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273
MADAGASCAR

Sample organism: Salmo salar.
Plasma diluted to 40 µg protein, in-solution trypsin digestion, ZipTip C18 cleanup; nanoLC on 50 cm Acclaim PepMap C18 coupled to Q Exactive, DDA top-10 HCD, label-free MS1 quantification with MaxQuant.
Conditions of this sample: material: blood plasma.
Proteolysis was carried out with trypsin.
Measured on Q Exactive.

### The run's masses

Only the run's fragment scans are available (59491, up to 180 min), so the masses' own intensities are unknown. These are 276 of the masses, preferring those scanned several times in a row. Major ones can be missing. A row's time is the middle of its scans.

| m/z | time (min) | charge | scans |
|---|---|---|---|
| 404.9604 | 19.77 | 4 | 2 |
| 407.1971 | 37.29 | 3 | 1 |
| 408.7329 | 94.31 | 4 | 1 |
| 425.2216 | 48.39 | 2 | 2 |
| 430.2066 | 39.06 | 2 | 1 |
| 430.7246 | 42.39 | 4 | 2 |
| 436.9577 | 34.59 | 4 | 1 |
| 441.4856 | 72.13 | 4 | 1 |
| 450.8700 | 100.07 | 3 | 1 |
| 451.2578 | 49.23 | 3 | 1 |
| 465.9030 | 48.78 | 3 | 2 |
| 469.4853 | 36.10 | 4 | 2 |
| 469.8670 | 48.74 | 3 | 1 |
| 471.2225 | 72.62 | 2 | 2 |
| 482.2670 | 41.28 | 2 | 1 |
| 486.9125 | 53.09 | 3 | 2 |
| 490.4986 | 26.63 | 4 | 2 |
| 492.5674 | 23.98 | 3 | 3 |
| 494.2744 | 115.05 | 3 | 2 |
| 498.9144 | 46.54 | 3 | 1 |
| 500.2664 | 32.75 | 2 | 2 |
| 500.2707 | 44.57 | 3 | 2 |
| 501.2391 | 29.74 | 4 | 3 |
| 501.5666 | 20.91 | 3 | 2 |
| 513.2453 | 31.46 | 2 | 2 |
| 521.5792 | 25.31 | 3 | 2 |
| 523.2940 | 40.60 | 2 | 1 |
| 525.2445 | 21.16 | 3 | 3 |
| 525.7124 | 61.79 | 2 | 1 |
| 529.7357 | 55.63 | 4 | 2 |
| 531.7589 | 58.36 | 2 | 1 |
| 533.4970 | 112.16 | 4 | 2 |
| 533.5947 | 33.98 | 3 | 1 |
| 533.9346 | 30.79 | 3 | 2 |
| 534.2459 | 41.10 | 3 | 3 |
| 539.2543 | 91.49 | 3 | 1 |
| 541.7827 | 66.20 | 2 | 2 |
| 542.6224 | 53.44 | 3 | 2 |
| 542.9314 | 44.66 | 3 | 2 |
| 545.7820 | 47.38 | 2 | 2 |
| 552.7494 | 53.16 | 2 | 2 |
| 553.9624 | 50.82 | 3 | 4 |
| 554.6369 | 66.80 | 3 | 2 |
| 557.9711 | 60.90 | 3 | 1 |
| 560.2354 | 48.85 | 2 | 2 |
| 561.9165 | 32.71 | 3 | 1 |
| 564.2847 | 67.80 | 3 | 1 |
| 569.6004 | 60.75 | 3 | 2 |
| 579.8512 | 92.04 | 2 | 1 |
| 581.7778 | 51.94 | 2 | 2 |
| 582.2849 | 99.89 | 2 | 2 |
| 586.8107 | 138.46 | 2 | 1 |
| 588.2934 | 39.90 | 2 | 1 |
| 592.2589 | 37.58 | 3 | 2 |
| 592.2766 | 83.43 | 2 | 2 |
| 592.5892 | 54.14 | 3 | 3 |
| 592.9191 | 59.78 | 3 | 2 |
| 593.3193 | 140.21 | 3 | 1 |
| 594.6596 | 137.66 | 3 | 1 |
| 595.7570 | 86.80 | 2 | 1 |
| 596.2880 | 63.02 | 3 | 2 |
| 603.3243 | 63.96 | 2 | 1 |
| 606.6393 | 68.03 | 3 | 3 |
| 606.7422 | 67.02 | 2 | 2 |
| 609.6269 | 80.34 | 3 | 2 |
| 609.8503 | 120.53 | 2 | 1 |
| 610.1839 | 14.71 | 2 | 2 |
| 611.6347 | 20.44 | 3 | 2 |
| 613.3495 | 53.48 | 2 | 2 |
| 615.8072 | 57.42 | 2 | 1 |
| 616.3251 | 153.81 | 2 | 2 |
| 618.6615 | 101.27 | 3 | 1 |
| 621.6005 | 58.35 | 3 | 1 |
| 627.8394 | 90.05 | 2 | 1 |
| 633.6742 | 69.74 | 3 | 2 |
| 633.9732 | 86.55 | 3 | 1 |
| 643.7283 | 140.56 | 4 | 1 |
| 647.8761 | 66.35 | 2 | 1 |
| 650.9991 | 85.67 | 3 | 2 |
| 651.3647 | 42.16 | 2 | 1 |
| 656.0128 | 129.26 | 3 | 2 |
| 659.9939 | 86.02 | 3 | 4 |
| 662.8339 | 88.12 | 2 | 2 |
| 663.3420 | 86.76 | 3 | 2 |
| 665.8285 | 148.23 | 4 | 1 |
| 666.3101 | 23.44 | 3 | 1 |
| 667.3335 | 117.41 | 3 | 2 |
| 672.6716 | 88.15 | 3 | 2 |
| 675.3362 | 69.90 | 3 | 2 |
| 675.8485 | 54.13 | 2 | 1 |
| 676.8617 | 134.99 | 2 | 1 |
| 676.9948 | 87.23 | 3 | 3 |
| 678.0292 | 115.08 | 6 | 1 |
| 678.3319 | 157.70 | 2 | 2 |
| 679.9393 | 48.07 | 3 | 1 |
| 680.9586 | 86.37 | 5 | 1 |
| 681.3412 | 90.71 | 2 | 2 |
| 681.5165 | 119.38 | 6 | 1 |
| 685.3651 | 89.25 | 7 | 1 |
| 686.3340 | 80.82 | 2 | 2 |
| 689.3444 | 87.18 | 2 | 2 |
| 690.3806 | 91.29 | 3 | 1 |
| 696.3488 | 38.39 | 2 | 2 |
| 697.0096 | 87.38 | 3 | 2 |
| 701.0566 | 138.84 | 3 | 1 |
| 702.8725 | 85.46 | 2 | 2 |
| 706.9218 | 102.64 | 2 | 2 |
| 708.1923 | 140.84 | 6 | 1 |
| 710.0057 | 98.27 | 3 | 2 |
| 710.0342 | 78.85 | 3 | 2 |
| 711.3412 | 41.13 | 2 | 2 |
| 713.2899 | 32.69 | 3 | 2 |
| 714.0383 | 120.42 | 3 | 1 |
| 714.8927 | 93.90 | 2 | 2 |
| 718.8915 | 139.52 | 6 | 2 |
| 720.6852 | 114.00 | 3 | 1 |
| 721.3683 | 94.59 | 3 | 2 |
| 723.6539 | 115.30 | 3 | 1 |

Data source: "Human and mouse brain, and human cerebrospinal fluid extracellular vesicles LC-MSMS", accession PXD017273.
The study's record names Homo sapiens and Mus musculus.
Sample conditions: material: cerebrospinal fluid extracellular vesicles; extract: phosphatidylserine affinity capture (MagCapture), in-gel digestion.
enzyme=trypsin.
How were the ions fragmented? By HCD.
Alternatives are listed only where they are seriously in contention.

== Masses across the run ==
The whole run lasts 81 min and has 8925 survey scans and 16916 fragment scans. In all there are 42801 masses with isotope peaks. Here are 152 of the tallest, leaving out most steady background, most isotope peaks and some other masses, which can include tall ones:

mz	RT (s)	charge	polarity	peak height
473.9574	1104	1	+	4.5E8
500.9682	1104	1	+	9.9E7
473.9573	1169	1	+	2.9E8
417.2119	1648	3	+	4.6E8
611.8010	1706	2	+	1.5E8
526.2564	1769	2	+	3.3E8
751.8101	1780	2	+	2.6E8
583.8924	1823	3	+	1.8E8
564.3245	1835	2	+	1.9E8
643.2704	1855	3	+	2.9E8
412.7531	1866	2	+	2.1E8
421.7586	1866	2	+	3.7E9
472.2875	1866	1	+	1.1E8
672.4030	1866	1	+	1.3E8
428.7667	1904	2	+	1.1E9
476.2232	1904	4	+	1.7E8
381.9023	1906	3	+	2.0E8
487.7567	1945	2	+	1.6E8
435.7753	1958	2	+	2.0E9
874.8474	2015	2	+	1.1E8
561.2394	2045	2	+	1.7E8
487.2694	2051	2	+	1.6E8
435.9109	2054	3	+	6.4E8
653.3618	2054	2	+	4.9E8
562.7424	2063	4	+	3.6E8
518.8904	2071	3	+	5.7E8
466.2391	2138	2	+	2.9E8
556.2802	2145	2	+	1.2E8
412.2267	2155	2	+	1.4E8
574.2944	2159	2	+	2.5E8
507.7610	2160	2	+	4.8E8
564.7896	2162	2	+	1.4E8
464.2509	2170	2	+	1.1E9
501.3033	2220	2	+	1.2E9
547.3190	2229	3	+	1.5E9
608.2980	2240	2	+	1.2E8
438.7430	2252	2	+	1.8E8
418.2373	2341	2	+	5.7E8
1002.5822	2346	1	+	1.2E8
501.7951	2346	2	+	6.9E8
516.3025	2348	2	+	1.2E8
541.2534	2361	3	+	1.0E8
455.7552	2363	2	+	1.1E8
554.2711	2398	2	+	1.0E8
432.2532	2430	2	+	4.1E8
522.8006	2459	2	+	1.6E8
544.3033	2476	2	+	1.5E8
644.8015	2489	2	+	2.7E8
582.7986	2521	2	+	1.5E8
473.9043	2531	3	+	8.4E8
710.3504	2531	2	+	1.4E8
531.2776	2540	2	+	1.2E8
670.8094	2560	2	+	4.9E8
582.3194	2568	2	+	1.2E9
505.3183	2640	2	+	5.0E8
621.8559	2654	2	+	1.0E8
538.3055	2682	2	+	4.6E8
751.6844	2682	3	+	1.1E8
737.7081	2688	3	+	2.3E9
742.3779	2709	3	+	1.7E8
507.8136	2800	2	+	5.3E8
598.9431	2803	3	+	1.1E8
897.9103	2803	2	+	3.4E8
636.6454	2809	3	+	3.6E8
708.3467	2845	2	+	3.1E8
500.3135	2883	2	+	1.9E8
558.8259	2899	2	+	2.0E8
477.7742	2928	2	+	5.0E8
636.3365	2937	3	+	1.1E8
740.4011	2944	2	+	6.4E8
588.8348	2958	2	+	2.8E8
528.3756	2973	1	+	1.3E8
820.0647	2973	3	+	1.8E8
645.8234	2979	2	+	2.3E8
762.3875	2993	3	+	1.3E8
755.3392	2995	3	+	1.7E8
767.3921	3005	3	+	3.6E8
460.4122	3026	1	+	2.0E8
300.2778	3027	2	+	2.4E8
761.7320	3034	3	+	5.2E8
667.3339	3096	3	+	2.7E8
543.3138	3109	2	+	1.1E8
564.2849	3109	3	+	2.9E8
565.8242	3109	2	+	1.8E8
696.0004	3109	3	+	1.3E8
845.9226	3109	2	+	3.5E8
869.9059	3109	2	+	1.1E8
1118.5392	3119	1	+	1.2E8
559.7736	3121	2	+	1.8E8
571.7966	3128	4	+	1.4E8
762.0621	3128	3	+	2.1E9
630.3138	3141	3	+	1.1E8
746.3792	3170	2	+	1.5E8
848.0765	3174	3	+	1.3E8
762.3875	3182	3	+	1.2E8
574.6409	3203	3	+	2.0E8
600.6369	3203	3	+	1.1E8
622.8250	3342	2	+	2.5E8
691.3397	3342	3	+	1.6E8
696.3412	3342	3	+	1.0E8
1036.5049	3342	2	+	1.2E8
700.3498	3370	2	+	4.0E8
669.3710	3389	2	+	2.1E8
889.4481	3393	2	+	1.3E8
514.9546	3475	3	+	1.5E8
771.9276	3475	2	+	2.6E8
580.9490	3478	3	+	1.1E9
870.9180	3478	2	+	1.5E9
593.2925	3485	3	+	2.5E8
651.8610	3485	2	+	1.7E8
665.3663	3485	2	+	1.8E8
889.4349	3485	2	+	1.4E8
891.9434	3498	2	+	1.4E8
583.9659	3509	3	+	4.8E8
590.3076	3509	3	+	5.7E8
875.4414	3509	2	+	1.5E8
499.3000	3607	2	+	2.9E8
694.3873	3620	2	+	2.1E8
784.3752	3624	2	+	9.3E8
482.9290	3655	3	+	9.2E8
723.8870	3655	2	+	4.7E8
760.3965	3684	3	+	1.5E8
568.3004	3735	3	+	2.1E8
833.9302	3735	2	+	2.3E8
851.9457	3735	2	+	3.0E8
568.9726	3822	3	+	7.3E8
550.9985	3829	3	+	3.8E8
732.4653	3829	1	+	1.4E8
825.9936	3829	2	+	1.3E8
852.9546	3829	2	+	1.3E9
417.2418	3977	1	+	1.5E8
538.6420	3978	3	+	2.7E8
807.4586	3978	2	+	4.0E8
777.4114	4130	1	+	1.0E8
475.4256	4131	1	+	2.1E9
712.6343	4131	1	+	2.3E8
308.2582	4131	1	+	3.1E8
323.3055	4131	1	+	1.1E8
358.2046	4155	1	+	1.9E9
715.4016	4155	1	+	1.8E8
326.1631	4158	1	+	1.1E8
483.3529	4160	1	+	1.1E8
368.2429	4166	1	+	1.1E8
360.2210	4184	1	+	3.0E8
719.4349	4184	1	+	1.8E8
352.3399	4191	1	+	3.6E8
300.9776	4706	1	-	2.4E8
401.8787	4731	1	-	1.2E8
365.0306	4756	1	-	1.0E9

small species of boa; crocodiles abound in the rivers and lakes; and numerous species of lizard, chameleon and tree-frog inhabit the woods. Madagascar may be considered as one of the headquarters of the Chamaeleonidae, for of the fifty known species no fewer than twenty-five have already been described from the island. Many of these are of curious form, with remarkable developments of the plates of the head and projecting horns and spines. There are several peculiar tortoises, but the gigantic species are now found alive only on the little island of Aldabra, to the north. The insect life comprises many brilliantly-coloured beetles, butterflies (about eight hundred species of which are known), moths, locusts, spiders and flies, and also noxious spiders, with scorpions and centipedes. The river fishes belong chiefly to the family Chromididae; many of them are of brilliant and bizarre appearance, with strongly contrasted colours in bands and spots. Those found in the coast waters do not differ materially from the widely spread Indian Ocean species. As a whole, the Madagascar fauna is marked by a strong individuality, which would appear to be the result of long isolation from the other zoological “ regions.” The Asiatic and Malayan affinities of many of its animals, as well as the physical conditions of the bed of the Indian Ocean, make it highly probable that Madagascar, while once forming part of Africa, is the chief relic of a considerable archipelago formerly connecting that continent with Asia, its other portions being shown by groups of small islands, and by coral atolls and shoals, which are gradually disappearing beneath the waves. These questions have been fully treated by Dr A. R. Wallace in his Geographical Distribution of Animals (vol. i. ch. ix., 1876) and Island Life, ch. xix. (1880).